"What BP Doesn’t Want You to Know About the 2010 Gulf Spill" is a must-read article by Mark Hertsgaard in Newsweek that reports how BP lied about the size of the oil disaster and the danger posed to its workers, the public and the environment.
That BP lied about the amount of oil it discharged into the gulf is already established. Lying to Congress about that was one of 14 felonies to which BP pleaded guilty last year in a legal settlement with the Justice Department that included a $4.5 billion fine, the largest fine ever levied against a corporation in the U.S.
What has not been revealed until now is how BP hid that massive amount of oil from TV cameras and the price that this “disappearing act” imposed on cleanup workers, coastal residents, and the ecosystem of the gulf. That story can now be told because an anonymous whistleblower has provided evidence that BP was warned in advance about the safety risks of attempting to cover up its leaking oil.
At least 1.84 million gallons of dispersant, known as Corexit, was used and Hertsgaard reports that BP lied about how safe Corexit was for workers, residents and the environment.
Wilma Subra, a chemist whose work on environmental pollution had won her a “genius grant” from the MacArthur Foundation, told state and federal authorities that she was especially concerned about how dangerous the mixture of crude and Corexit was: “The short-term health symptoms include acute respiratory problems, skin rashes, cardiovascular impacts, gastrointestinal impacts, and short-term loss of memory,” she told GAP investigators. “Long-term impacts include cancer, decreased lung function, liver damage, and kidney damage.”
The following anecdote about how workers were intimidated and threatened for questioning the safety of their work reminds me of the way cleanup workers have been misinformed in Mayflower, Arkansas, the site of an Exxon Mobil oil spill.
Roughly 58 percent of the 1.84 million gallons of Corexit used in the cleanup was sprayed onto the gulf from C-130 airplanes. The spray sometimes ended up hitting cleanup workers in the face.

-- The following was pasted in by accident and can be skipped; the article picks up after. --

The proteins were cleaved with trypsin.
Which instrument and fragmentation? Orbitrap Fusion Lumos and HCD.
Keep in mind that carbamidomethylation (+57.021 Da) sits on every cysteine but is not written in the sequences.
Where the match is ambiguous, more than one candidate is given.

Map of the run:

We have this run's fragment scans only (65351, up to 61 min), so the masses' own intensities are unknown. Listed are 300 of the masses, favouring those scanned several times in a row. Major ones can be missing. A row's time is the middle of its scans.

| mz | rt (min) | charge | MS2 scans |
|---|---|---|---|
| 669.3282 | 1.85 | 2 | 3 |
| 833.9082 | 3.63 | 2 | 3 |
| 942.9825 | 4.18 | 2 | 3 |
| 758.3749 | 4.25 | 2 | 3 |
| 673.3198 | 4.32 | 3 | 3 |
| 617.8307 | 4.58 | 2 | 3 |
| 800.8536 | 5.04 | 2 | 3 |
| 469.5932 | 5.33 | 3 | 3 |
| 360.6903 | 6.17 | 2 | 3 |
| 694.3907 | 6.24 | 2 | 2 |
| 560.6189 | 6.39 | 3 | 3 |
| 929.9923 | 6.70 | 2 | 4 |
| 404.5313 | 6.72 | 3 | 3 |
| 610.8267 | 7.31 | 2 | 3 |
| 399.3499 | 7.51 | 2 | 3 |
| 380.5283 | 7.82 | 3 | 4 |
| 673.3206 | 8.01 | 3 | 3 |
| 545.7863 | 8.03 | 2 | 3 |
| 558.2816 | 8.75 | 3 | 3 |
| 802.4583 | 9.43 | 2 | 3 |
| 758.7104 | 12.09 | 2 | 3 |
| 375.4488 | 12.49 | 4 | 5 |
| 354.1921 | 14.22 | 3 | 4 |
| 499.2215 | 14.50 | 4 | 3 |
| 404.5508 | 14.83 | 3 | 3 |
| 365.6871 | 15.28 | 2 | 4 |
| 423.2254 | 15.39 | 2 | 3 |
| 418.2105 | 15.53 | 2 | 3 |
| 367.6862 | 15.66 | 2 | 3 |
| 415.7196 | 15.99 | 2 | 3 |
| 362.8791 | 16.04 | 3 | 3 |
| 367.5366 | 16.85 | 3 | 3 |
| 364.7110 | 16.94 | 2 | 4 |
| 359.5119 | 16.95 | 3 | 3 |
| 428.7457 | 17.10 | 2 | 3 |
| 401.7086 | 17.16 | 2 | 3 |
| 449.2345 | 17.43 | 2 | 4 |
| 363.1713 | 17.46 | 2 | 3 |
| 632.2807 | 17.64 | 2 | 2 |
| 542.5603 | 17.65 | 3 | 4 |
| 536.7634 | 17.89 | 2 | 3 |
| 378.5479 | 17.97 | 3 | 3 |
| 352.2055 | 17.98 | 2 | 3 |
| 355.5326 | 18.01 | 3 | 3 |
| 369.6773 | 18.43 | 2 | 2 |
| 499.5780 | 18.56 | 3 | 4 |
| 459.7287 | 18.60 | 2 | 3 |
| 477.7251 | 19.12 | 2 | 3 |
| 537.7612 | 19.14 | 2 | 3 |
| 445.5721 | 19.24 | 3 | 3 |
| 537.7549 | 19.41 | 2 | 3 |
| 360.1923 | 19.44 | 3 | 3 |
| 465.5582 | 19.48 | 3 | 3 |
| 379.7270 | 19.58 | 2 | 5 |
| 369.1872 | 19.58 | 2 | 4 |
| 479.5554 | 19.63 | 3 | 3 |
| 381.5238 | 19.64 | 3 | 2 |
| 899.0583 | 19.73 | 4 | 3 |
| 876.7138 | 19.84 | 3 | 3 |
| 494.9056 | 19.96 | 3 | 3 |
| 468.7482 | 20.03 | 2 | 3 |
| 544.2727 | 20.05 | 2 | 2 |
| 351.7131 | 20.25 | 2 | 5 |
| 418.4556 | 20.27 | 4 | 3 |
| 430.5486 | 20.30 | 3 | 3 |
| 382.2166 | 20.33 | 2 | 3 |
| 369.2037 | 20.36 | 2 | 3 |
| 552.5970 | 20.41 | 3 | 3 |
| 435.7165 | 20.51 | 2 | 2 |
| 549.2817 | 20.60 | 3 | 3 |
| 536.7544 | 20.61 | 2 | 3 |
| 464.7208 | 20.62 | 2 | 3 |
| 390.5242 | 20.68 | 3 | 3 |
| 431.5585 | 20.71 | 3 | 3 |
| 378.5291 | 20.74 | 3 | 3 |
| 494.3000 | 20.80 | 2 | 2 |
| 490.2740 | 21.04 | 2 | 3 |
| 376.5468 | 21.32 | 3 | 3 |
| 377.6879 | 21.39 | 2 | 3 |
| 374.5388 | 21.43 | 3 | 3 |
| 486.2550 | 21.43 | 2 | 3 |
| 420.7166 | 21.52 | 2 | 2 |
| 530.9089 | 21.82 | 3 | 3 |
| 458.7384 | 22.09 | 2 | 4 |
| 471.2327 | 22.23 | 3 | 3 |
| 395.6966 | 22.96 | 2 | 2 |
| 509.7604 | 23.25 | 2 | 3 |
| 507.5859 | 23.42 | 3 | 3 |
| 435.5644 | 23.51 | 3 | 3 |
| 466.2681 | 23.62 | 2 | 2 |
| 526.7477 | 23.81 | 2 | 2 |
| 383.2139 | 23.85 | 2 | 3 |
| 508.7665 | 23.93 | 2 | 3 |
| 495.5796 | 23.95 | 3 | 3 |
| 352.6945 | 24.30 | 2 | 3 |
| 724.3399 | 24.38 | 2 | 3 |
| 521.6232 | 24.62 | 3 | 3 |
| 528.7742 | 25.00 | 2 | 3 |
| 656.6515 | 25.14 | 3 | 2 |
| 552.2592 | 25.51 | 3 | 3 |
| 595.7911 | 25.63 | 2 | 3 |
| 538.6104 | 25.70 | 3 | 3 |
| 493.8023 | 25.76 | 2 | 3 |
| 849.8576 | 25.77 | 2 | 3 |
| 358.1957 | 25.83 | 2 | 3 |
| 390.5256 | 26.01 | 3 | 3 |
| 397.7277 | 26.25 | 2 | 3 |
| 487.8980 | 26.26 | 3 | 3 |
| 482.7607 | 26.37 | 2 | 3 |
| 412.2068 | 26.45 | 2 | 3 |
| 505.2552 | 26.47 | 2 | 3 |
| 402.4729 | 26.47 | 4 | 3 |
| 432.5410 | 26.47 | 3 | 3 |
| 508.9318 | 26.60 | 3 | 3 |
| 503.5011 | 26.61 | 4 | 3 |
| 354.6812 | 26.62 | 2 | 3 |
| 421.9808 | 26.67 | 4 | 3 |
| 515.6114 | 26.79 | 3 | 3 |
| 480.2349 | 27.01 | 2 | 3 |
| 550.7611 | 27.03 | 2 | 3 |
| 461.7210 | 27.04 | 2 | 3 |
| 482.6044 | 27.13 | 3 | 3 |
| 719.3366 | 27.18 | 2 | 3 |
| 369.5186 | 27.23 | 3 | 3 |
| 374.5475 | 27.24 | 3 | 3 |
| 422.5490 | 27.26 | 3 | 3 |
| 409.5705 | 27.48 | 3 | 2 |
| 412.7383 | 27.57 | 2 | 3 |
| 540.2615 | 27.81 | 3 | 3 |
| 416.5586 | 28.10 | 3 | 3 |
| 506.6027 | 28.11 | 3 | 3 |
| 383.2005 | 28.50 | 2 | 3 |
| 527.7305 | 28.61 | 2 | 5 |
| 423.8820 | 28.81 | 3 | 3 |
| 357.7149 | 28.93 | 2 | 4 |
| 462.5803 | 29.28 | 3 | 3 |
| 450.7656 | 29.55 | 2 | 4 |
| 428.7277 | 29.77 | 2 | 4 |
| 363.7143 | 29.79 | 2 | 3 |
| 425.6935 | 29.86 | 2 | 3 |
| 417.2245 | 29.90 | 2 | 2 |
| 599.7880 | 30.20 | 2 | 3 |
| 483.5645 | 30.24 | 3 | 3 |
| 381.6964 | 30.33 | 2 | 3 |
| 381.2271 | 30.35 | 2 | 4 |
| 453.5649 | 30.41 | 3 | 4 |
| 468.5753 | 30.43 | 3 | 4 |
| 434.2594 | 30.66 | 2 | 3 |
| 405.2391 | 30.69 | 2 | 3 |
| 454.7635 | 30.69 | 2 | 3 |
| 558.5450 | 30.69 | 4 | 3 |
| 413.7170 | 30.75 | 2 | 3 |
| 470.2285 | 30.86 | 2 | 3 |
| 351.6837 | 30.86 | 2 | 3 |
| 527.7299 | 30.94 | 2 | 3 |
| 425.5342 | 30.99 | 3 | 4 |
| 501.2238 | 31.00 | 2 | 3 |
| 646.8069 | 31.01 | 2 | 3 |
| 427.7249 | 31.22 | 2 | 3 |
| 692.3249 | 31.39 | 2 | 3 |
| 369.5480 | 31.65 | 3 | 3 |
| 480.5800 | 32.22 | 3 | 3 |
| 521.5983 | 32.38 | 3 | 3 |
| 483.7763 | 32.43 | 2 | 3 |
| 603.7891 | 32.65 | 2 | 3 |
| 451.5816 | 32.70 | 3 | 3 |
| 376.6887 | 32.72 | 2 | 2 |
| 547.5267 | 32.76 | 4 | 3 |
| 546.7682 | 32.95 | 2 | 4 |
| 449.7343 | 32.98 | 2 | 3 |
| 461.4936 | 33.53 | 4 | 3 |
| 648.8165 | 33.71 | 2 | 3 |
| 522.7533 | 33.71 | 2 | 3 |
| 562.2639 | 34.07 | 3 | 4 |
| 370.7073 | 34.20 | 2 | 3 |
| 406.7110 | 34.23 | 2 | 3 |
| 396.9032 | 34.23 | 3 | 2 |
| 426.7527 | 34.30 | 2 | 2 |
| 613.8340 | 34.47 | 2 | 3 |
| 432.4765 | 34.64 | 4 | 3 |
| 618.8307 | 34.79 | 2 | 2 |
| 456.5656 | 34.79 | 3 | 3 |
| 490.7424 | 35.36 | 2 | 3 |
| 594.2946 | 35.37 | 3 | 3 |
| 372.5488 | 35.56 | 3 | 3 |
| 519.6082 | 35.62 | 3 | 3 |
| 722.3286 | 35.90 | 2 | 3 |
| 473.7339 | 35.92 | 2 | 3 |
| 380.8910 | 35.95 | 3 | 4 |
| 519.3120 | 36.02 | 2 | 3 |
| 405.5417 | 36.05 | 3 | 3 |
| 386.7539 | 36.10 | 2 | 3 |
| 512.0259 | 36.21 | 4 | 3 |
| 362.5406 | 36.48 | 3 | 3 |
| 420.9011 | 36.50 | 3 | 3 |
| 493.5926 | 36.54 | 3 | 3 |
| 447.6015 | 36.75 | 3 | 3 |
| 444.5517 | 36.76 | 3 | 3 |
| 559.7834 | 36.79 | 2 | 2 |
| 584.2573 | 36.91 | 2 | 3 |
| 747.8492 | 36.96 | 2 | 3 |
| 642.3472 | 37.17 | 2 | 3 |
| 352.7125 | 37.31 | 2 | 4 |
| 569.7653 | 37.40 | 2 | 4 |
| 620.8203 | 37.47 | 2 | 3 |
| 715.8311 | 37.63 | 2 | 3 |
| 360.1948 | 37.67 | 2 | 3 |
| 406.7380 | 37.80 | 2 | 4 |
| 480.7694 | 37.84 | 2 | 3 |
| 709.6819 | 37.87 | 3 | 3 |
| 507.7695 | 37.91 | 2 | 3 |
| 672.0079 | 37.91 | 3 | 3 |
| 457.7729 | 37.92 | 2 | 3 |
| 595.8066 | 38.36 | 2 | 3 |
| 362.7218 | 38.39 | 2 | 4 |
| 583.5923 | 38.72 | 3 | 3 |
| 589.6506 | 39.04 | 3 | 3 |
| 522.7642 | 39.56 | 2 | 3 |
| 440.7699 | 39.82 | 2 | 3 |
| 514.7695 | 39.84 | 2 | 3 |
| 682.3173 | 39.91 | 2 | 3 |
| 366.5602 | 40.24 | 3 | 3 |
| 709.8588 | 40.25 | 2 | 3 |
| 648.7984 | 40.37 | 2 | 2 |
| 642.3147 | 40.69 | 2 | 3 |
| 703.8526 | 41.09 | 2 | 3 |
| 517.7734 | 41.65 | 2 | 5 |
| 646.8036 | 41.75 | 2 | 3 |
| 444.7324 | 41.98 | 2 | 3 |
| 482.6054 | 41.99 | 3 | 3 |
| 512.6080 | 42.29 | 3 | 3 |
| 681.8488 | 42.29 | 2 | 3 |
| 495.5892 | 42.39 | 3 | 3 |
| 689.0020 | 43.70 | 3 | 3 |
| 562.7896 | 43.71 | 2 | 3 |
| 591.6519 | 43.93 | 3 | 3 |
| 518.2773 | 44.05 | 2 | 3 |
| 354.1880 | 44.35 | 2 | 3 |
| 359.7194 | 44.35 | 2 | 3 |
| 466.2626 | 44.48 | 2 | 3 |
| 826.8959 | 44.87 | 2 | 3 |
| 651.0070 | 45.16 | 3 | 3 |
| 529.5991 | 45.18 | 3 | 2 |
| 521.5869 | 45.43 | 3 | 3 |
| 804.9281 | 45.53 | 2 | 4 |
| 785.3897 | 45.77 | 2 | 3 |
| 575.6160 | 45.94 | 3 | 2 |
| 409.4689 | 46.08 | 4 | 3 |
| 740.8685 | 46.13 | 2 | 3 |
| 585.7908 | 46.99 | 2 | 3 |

“Our boat was sprayed four times,” says Jorey Danos, a 32-year-old father of three who suffered racking coughing fits, severe fatigue, and memory loss after working on the BP cleanup. “I could see the stuff coming out of the plane—like a shower of mist, a smoky color. I could see [it] coming at me, but there was nothing I could do.”
“The next day,” Danos continues, “when the BP rep came around on his speed boat, I asked, ‘Hey, what’s the deal with that stuff that was coming out of those planes yesterday?’ He told me, ‘Don’t worry about it.’ I said, ‘Man, that s--t was burning my face—it ain’t right.’ He said, ‘Don’t worry about it.’ I said, ‘Well, could we get some respirators or something, because that s--t is bad.’ He said, ‘No, that wouldn’t look good to the media. You got two choices: you can either be relieved of your duties or you can deal with it.’”
In Arkansas, citizen journalists have spoken with cleanup workers that say they have been told the oil is safe and they don't need masks.
The workers we’ve spoken to, including police guarding the scene, uniformly say that Exxon has told them that they are cleaning up “crude oil.” They don’t think they need masks. This is a problem. Over the course of a prolonged exposure, acute symptoms may recede and the smell may become less noticeable, but toxins continue to bio-accumulate.
In Hertsgaard's Newsweek article, he notes a study published nineteen months after the Deepwater Horizon explosion that found that crude oil becomes 52 times more toxic when combined with Corexit.
This raises an important question:
Has Exxon Mobil used Corexit or another dispersant in their cleanup of the Mayflower spill? This would compound the risks posed to workers and residents and also help explain some of the ongoing health problems experienced by locals near the spill.
Video: WPI Chemical Engineer Marco Kaltofen performs an experiment using actual crude oil from the BP well and Corexit 9500A, the oil dispersant used by BP in the Deepwater Horizon disaster.